Give quinoa a chance

ByPHYLLIS GLAZER
March 29, 2012 18:37

Quinoa is not only for vegans anymore. Try this fantastic grain as a substitute for rice or as kosher-for-Passover stuffing.




Quinoa stuffed veges and pears

Quinoa stuffed veges and pears. (photo credit:Anatoly Michaelo)

Recently, at a photoshoot with some leading chefs for the February cover of Menta magazine, the subject of quinoa came up, and all of them expressed such contempt for the little grain that I was almost embarrassed for it. Still trendy in celebrity chefs’ menus in America, quinoa began appearing on Israeli chefs’ menus several years ago as a token tribute to the burgeoning health-food trend. But now it would seem, they are all quinoa’d out.

Truth be told, I was a little quinoa’d out myself lately – something I think had to do with winter cuisine. In winter, I crave soft, comforting foods and grains, like soups, stews, rice and barley, rather than the chewiness of the quinoa grain. But that said, having just made a quinoa tabouli salad that received rave reviews at a party, and with Passover around the corner, I have decided to give it another chance.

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Quinoa, an ancient food known as “the mother grain of the Incas,” made aliya over a decade ago after Herzl Bibi, the legendary founder and proprietor of the Nitzat Haduvdevan health-food chain, encountered quinoa on vacation in Bolivia, and hearing of its amazing merits, decided to import it to Israel.

Little did he know that one day Israelis would consume more quinoa per year than all of Europe combined.


Richer in protein and the amino acid lysine than any other grain, quinoa is also very high in iron, and it is an important source of calcium, zinc, potassium, magnesium, phosphorus and copper. Available in beige, black or reddish brown (the darkest shade is the richest in minerals), or sometimes a mix, quinoa is not really a grain, but a seed, recognized by American rabbinic authorities as kosher for Passover since 1999 – suggesting only that those who do not eat legumes (“kitniot”) on Passover make sure to use previously unopened boxes of quinoa, which have not been processed on machines that also process corn or rice.

So whether or not you’ve ever tried quinoa – and even if you’re also quinoa’d out – why not give this little seedgrain another chance. Quick-cooking quinoa is a superb base for salads, a binder for vegetable or chicken patties, a filling for stuffed vegetables, and a bed for savory toppings of all kinds.

GEORGIAN-STYLE STUFFED VEGETABLES AND PEARS

Makes 8-12
(make half the recipe if desired)


The original recipe calls for a combination of beef and rice. Here’s my vegetarian take on it using quinoa. Use any leftover filling as a salad or side dish.

✔ 2 medium potatoes
✔ 1 medium eggplant
✔ 2 large tomatoes
✔ 1 large onion
✔ 2 medium zucchini
✔ 3 medium bell peppers (use yellow, red, orange)
✔ 2 medium almost-ripe pears

Filling:
✔ 11⁄2 cups quinoa (preferably mixed colors)
✔ 21⁄2 cups water
✔ 1 cup each: finely chopped packed fresh coriander or basil and parsley
✔ 1 large red onion, finely chopped
✔ 1 tsp. cinnamon
✔ 1 tsp. Baharat (mixed spice) or allspice
✔ 2⁄3 cup finely chopped figs
✔ 2⁄3 cup finely chopped dried apricots
✔ 1⁄2 cup currants
✔ 2⁄3 cup cup pan-toasted shelled walnuts or pistachios
✔ Salt and pepper to taste

Sauce:
✔ 2 Tbsp. extra-virgin olive oil
✔ 1 large onion, finely chopped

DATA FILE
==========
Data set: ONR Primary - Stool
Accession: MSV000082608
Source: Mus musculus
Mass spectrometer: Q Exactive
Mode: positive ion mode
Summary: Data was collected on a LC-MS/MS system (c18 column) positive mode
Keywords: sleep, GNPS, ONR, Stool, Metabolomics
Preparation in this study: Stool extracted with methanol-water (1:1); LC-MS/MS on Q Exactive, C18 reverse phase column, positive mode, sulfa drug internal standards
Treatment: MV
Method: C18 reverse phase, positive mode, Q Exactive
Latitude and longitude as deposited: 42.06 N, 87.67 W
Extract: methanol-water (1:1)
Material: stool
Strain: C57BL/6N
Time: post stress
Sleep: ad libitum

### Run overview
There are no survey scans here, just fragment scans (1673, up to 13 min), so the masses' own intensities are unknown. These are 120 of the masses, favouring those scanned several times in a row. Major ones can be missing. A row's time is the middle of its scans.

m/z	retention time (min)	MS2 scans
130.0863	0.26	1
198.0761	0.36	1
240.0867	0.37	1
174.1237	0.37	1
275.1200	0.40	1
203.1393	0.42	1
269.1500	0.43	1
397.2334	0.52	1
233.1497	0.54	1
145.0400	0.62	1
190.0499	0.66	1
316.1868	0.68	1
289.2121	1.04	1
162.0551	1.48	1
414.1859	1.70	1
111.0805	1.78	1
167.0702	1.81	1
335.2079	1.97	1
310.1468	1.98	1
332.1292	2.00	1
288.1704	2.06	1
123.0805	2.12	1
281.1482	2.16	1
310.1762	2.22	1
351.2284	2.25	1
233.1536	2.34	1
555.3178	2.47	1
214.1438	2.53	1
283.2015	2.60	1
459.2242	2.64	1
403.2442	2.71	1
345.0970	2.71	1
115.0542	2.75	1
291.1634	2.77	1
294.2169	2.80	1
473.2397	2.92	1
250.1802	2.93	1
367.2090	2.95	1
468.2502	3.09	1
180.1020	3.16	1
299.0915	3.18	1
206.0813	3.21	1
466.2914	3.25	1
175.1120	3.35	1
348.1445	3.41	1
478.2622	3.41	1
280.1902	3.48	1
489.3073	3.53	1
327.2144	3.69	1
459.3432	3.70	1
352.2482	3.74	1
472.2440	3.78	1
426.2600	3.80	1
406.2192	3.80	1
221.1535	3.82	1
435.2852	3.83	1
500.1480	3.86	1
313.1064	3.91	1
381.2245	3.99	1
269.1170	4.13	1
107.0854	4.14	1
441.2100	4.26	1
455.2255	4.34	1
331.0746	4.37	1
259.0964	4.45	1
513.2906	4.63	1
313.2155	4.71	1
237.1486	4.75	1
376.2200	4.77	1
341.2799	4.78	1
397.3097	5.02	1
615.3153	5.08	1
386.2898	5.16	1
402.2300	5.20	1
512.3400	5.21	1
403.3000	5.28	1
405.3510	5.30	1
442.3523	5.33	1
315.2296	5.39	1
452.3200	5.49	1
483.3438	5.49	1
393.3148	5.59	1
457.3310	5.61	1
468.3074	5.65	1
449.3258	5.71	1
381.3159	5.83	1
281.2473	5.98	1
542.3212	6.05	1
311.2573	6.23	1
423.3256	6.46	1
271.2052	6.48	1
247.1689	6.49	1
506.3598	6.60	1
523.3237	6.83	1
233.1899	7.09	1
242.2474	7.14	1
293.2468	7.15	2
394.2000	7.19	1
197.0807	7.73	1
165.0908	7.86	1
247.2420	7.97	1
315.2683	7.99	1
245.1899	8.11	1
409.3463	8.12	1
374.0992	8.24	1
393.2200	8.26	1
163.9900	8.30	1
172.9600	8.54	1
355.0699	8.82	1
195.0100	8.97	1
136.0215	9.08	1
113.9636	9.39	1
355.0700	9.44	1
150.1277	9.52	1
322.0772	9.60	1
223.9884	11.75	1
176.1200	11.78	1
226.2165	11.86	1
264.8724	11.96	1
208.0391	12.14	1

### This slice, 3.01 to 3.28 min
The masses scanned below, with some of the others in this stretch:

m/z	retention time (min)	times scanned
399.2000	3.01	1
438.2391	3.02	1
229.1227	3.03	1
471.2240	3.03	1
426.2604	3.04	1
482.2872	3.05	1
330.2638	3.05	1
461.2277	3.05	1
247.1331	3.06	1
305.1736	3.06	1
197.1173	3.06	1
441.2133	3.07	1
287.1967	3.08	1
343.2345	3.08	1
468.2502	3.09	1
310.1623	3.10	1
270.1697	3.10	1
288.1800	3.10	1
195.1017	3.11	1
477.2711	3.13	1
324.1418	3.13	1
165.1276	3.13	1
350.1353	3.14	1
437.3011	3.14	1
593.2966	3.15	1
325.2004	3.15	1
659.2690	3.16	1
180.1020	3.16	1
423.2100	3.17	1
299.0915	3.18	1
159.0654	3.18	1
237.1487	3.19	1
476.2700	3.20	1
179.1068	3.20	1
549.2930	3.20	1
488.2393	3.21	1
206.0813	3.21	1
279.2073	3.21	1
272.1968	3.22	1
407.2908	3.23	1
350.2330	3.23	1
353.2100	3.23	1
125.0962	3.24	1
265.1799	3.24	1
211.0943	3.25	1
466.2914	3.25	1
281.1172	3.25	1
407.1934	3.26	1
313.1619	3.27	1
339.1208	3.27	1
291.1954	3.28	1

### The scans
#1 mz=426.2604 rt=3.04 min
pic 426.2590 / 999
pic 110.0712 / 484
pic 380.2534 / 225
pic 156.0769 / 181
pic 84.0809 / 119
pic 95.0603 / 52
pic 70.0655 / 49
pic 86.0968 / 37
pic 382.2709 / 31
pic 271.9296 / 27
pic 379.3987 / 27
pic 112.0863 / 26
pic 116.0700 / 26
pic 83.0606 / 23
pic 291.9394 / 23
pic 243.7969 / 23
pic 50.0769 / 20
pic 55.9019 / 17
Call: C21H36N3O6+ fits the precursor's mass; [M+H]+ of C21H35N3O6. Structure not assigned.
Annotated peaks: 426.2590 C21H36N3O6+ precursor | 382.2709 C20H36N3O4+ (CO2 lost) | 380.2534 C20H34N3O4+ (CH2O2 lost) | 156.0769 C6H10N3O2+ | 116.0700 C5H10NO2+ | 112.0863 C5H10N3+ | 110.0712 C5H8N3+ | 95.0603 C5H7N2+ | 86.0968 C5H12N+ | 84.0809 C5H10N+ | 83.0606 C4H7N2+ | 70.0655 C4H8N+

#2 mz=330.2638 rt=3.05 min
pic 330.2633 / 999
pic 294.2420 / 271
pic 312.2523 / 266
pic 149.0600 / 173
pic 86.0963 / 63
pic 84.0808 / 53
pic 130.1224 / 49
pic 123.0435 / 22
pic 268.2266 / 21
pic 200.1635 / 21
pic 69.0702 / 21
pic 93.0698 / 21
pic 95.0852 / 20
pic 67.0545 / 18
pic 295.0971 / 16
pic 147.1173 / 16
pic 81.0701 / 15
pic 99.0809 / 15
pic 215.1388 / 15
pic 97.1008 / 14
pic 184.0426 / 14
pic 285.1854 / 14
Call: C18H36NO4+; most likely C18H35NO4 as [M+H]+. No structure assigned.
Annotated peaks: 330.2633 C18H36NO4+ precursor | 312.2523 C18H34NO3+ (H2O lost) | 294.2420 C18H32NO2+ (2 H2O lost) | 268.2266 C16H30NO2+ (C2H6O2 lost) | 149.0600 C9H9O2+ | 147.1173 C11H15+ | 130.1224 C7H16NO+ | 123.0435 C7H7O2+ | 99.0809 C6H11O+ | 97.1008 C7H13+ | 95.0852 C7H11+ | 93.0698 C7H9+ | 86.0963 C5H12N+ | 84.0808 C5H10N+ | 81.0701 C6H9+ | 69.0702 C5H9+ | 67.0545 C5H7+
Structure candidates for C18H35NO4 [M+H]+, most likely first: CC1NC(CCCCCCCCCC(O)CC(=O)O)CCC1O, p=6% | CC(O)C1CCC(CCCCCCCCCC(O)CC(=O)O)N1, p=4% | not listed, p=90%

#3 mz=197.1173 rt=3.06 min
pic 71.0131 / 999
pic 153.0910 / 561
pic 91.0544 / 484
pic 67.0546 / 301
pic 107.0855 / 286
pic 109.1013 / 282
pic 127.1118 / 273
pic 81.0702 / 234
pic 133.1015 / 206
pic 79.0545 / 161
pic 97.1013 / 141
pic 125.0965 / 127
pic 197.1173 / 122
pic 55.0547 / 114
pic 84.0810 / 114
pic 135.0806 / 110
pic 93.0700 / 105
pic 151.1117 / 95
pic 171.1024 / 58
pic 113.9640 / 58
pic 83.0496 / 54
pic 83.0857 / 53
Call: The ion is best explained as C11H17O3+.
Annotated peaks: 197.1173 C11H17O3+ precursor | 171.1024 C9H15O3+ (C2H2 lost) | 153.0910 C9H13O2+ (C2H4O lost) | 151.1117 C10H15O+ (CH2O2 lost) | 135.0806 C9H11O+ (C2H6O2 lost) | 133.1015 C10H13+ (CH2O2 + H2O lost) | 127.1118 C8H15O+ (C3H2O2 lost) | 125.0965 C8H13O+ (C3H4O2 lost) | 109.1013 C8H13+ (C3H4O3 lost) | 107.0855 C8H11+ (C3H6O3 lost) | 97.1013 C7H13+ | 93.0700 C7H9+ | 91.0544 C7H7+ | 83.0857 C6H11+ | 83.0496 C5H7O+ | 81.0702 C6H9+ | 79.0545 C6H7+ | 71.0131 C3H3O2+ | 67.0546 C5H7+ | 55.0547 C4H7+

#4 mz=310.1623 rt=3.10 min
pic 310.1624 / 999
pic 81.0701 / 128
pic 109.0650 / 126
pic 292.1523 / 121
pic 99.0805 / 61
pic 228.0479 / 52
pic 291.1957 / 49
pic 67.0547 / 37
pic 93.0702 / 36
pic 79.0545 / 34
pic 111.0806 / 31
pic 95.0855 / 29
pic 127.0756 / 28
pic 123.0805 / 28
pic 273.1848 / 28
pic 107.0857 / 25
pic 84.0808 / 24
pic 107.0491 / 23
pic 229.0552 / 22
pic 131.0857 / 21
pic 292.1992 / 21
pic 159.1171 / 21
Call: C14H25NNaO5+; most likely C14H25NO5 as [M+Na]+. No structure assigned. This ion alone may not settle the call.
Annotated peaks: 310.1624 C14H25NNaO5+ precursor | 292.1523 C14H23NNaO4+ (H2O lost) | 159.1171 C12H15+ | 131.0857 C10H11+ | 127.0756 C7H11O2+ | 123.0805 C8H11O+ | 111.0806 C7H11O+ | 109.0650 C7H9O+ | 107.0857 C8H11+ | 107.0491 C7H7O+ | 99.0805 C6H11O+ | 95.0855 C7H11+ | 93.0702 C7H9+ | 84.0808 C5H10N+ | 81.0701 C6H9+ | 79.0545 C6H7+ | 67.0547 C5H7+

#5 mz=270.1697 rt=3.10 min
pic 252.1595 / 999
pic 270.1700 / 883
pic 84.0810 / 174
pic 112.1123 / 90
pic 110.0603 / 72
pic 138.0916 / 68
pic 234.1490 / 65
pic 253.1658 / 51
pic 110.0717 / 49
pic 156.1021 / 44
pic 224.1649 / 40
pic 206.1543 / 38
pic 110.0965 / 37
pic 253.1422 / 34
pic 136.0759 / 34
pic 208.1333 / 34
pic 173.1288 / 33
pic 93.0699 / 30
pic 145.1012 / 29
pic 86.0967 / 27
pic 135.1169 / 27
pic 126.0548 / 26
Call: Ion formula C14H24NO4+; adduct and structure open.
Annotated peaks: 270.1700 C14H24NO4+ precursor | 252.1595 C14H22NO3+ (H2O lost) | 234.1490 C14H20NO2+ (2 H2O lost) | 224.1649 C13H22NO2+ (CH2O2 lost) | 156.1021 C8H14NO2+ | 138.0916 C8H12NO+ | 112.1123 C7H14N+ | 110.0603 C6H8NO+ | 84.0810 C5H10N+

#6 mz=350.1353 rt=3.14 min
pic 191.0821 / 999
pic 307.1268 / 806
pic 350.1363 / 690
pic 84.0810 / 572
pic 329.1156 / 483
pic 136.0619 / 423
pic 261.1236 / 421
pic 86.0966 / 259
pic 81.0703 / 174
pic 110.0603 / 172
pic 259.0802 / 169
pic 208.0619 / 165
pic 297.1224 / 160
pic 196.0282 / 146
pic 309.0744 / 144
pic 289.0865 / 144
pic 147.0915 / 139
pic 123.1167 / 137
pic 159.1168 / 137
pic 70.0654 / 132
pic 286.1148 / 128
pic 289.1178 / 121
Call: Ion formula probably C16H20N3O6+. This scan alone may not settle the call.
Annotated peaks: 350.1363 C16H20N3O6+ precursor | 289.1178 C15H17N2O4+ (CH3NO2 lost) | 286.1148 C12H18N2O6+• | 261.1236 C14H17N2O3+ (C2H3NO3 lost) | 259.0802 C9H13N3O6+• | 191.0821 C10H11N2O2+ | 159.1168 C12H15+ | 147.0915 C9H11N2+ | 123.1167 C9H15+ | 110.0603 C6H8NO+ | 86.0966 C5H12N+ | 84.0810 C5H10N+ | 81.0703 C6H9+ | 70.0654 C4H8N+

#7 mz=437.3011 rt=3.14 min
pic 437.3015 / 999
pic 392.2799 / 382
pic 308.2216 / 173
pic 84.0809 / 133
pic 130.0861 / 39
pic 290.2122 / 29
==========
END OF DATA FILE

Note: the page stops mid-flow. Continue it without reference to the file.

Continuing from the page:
✔ 1 bay leaf
✔ 2 large cans whole tomatoes, pulverized
✔ 1 Tbsp. honey
✔ 2 cups water
✔ 1⁄2 cup dry red wine
✔ 1 tsp. dried basil
✔ 1 tsp. dried oregano
✔ 1⁄2 tsp. dried thyme
✔ 1⁄2 Tbsp. paprika
✔ Salt and freshly ground black pepper to taste

To prepare the vegetables for stuffing, wash the potatoes and use a sharp knife to hollow out a large indentation, leaving a rim. (Alternatively, potatoes may be halved like boats.) Cut the top off the eggplant and hollow out the inside (or cut in half). Cut off a thin slice from the top of the tomatoes and onion and scoop out the flesh (may be added to the cooking sauce), leaving a firm rim to hold the stuffing. Slice about a centimeter off the top of the onion, and hollow out a bowl-shaped space.

Cut a slice off the bottom so the onion will stand upright.

Cut off the top and tail of the zucchini and cut into 3 pieces each. Hollow out each piece leaving a rim. Sprinkle the zucchini with salt and turn over on a rack to drain for 10 minutes. Drain, rinse and pat dry. Set all the vegetables aside, cut side down.

Cut the top off the pears and use an apple-corer to scoop out the insides, leaving enough at the base so the filling will not escape (or cut in half, core and hollow-out only the base).

Quinoa:
Pour quinoa into a pot with the water and bring to a boil.

Cover and cook over low heat for 10 minutes (or follow directions on package). Remove from heat and let stand, covered, till just barely warm. Fluff with a fork.

Add the fresh herbs, onion, seasonings, dried fruit and pistachios to the quinoa and mix well with a fork.

Stuff the vegetables and pears with the mixture and replace the lids.

Sauce:

Pour olive oil into a medium pot and sauté the onion 3-5 minutes until golden, stirring often. Add garlic and sauté a few seconds. Add the rest of the ingredients.

Bring to a boil and cook over low heat for 20 minutes.

Remove cover and cook 10-15 minutes till just thickened. Taste and adjust seasonings.

Pour one-third of the sauce in the bottom of a large wide oven-proof pan and place the peppers standing up inside snugly (other vegetables like carrots may be used around the sides of the pot to keep the vegetables in place). Pour the remaining sauce around, cover and bake in a pre-heated 180º oven for 45 minutes.

If the sauce is too thick, thin with a little boiling water.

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